The effectiveness of regular mammograms was once again called into question by a vast study that found the death rates from breast cancer and from all causes were the same in women who received the screening and those who did not.
The study, released Tuesday in the British Medical Journal, is one of the largest and most meticulous ever done on mammography, involving 90,000 women and lasting a quarter-century. Researchers looked at a group of women who had an annual breast exam by a nurse to check for lumps plus a mammogram, and another group who had the nurse’s breast exam alone. The similar death rates in both groups suggest that mammograms did little to help detection.
In fact, the study suggests that the screening may actually do more harm in some instances; 1 in 5 cancers found with a mammography and treated was not a threat to the woman’s health and did not need treatment such as chemotherapy, surgery, or radiation.
Critics of the report say the study has many flaws, and most importantly it does not compare the death rates between patients who had mammograms and those with no preventive screenings at all.
Dr. Sarah Cate of Beth Israel Cancer Center in New York tells the Wall Street Journal that some of the flaws of the research had to do with selecting the women for the study. The randomization was done after a physical exam by the physician instead of by age, and the age of the women were between 40 through 49. “So these women will typically have very dense breasts, and women with dense breasts have a known inability to be mammographically detected in terms of their cancer. So in those women we typically add sonograms in addition to their [mammogram] screenings,” she said.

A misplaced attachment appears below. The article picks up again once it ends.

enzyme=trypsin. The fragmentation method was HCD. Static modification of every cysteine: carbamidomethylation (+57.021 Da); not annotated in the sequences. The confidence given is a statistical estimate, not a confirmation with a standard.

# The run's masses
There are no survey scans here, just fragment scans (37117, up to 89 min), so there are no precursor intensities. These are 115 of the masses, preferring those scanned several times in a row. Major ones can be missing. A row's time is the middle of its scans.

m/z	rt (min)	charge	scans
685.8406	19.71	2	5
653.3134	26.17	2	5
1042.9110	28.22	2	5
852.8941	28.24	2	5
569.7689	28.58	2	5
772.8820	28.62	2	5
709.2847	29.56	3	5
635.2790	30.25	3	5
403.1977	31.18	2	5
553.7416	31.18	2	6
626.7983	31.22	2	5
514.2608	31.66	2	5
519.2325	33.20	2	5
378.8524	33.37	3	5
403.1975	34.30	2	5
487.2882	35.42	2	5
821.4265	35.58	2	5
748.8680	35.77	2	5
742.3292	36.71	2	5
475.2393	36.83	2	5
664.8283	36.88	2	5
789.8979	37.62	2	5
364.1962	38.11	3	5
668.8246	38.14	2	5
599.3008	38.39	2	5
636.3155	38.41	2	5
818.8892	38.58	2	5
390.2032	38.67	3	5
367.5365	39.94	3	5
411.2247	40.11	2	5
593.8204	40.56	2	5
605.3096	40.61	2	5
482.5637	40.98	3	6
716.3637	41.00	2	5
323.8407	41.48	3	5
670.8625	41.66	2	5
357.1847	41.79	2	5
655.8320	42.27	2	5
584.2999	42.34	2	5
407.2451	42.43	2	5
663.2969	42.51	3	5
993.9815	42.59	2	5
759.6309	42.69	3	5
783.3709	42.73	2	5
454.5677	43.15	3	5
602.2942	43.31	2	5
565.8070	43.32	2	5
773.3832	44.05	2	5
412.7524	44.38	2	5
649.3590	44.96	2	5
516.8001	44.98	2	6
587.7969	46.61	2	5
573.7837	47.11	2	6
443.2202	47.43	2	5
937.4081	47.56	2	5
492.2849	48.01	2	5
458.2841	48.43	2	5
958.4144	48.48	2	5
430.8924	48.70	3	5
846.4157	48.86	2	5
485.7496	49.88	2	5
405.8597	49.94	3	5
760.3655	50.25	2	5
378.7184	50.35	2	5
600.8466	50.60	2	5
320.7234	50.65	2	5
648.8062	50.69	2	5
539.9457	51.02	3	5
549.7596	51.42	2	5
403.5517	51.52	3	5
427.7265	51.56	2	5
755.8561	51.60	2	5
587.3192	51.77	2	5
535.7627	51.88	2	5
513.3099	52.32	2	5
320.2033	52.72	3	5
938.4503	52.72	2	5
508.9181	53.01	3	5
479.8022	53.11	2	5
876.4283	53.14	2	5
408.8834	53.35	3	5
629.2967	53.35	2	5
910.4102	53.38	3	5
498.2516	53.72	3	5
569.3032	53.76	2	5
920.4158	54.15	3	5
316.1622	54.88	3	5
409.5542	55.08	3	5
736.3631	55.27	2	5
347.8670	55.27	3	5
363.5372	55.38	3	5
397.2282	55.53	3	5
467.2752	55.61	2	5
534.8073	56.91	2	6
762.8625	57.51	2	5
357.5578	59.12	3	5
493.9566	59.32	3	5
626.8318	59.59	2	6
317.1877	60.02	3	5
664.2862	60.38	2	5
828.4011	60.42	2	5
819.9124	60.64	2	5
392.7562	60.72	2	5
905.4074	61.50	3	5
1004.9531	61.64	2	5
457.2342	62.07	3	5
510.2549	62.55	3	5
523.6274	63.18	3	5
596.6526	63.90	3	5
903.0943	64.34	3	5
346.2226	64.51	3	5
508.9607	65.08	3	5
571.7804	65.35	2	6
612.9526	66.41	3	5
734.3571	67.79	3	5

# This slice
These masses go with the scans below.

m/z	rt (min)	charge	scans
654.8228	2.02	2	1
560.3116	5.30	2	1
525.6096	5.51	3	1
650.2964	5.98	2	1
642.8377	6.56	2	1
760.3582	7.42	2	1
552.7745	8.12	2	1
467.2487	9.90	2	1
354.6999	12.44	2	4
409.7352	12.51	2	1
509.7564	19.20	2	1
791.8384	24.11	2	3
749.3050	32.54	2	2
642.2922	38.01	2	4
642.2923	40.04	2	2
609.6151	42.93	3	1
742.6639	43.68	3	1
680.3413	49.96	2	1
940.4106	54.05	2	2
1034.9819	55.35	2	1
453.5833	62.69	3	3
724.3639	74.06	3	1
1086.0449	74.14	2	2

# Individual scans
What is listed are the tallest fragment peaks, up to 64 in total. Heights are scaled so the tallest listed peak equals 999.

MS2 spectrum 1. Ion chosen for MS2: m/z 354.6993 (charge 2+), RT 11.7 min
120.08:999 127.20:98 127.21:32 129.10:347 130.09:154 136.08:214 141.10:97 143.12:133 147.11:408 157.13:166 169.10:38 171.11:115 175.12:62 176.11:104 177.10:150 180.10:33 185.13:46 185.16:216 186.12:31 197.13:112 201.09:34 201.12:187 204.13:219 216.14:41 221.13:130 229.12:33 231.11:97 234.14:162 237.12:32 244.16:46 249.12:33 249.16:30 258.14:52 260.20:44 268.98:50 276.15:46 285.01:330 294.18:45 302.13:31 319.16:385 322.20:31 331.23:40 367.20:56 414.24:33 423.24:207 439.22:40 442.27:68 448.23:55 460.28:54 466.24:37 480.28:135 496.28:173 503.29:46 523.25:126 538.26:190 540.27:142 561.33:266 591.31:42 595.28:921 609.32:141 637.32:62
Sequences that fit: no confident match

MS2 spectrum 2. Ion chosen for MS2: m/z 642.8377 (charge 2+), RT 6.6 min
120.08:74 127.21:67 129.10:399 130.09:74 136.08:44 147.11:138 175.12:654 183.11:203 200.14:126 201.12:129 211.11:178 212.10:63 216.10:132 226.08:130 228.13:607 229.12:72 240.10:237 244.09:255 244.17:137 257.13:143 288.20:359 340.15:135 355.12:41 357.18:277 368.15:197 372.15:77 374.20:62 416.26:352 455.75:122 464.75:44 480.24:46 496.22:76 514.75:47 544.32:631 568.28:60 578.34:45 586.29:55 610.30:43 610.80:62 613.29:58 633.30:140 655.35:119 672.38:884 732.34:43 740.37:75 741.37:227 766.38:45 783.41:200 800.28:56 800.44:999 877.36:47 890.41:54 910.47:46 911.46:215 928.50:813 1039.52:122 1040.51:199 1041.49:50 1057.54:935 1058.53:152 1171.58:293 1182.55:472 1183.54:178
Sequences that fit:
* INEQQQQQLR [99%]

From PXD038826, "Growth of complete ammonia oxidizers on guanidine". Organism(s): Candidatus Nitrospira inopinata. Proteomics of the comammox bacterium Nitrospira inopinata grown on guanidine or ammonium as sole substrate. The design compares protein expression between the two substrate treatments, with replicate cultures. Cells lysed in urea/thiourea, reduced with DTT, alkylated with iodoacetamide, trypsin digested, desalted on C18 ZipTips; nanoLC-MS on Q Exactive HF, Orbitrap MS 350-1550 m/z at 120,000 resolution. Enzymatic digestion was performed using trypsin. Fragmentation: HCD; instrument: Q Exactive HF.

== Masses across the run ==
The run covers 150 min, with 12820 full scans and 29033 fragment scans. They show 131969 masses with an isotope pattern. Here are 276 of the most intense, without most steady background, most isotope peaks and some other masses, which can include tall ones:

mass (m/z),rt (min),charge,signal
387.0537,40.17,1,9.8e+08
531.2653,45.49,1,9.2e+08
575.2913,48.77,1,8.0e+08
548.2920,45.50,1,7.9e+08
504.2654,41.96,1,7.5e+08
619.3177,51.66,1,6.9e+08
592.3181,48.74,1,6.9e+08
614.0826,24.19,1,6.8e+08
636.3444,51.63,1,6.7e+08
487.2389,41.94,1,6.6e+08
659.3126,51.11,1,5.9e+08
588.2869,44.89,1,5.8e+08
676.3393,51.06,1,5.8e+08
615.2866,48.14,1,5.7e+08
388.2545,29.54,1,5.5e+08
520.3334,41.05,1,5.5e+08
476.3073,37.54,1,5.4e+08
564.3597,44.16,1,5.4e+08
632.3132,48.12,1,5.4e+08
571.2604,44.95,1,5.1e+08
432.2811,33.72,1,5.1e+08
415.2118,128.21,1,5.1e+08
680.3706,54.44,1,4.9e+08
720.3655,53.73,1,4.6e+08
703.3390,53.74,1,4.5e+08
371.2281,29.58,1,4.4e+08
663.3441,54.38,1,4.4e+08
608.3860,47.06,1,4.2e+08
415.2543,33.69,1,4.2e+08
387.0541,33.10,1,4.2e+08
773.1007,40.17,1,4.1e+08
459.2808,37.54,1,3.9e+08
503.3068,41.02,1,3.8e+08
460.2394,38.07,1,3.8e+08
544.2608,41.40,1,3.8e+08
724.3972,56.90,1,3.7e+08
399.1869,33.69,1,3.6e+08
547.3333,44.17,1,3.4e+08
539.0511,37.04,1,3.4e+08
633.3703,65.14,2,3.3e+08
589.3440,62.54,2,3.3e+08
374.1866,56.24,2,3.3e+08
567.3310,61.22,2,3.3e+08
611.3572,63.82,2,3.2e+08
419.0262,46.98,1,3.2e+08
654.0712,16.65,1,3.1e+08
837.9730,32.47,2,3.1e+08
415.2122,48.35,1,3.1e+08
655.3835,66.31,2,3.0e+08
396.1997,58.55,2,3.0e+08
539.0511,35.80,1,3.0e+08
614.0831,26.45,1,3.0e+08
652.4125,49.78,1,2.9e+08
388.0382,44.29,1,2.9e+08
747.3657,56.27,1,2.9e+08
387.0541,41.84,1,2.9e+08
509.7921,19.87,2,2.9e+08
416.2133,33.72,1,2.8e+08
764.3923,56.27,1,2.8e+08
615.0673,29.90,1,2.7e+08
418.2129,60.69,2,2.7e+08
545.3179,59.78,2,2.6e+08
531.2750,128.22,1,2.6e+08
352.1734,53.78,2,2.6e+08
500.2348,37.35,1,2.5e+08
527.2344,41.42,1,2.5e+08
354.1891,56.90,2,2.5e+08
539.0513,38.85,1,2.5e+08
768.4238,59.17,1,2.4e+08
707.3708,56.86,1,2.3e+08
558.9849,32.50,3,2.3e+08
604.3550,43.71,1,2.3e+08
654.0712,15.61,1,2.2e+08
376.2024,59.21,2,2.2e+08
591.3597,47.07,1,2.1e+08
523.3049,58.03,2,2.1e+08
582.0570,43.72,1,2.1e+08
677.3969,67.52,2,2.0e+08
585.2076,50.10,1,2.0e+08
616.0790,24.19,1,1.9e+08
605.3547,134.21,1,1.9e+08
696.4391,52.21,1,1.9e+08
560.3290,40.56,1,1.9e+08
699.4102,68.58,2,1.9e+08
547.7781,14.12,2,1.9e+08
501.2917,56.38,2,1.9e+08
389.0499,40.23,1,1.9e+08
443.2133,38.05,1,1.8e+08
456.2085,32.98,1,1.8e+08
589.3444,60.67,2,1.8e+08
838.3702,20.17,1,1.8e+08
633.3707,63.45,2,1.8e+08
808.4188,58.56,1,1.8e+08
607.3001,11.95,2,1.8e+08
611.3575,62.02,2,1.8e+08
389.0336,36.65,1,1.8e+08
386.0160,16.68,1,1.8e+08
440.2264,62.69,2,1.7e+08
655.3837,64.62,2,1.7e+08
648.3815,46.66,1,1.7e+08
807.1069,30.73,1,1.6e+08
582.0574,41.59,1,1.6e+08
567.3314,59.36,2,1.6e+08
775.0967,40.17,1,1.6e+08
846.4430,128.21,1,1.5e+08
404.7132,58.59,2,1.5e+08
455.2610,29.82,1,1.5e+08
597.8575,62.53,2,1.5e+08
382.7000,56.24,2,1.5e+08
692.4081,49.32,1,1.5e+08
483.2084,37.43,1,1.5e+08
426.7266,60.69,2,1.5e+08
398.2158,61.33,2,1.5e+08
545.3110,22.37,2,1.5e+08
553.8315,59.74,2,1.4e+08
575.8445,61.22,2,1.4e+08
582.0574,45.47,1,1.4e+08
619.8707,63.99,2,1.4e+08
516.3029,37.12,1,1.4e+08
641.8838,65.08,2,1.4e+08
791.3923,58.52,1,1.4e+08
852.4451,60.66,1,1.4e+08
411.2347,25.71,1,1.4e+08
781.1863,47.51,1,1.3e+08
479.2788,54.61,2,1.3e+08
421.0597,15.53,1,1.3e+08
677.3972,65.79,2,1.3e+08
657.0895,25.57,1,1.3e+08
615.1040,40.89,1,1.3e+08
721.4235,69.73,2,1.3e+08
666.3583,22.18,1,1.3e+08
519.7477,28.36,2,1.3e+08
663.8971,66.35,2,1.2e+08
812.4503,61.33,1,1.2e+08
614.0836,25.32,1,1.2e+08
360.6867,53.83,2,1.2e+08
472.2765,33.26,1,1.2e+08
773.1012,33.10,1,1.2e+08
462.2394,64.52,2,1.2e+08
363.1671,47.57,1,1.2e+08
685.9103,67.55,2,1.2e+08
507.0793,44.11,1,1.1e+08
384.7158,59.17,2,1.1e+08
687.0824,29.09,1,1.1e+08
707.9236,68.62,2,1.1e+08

The technology has also been criticized because in the last 20 years or so, devices have improved and become more accurate. “The mammograms were not digital mammograms. So they were typically what we call analog mammograms, which really only detect breast cancer in three out of a thousand women. … Digital mammography has become the standard of care over the last 10 years and is used to detect cancer in six out of a thousand women.” said Cate.
The Centers for Disease Control and Prevention suggests that women between the ages of 50 and 74 years old have a mammogram at least every two years, and those between the age of 40 and 49 should talk to their healthcare provider about when to start preventative screenings.
S.C. Rhyne is a blogger and novelist in New York City. Follow the author on twitter @ReporterandGirl or on Facebook.com/TheReporterandTheGirl and visit her website at www.SCRhyne.com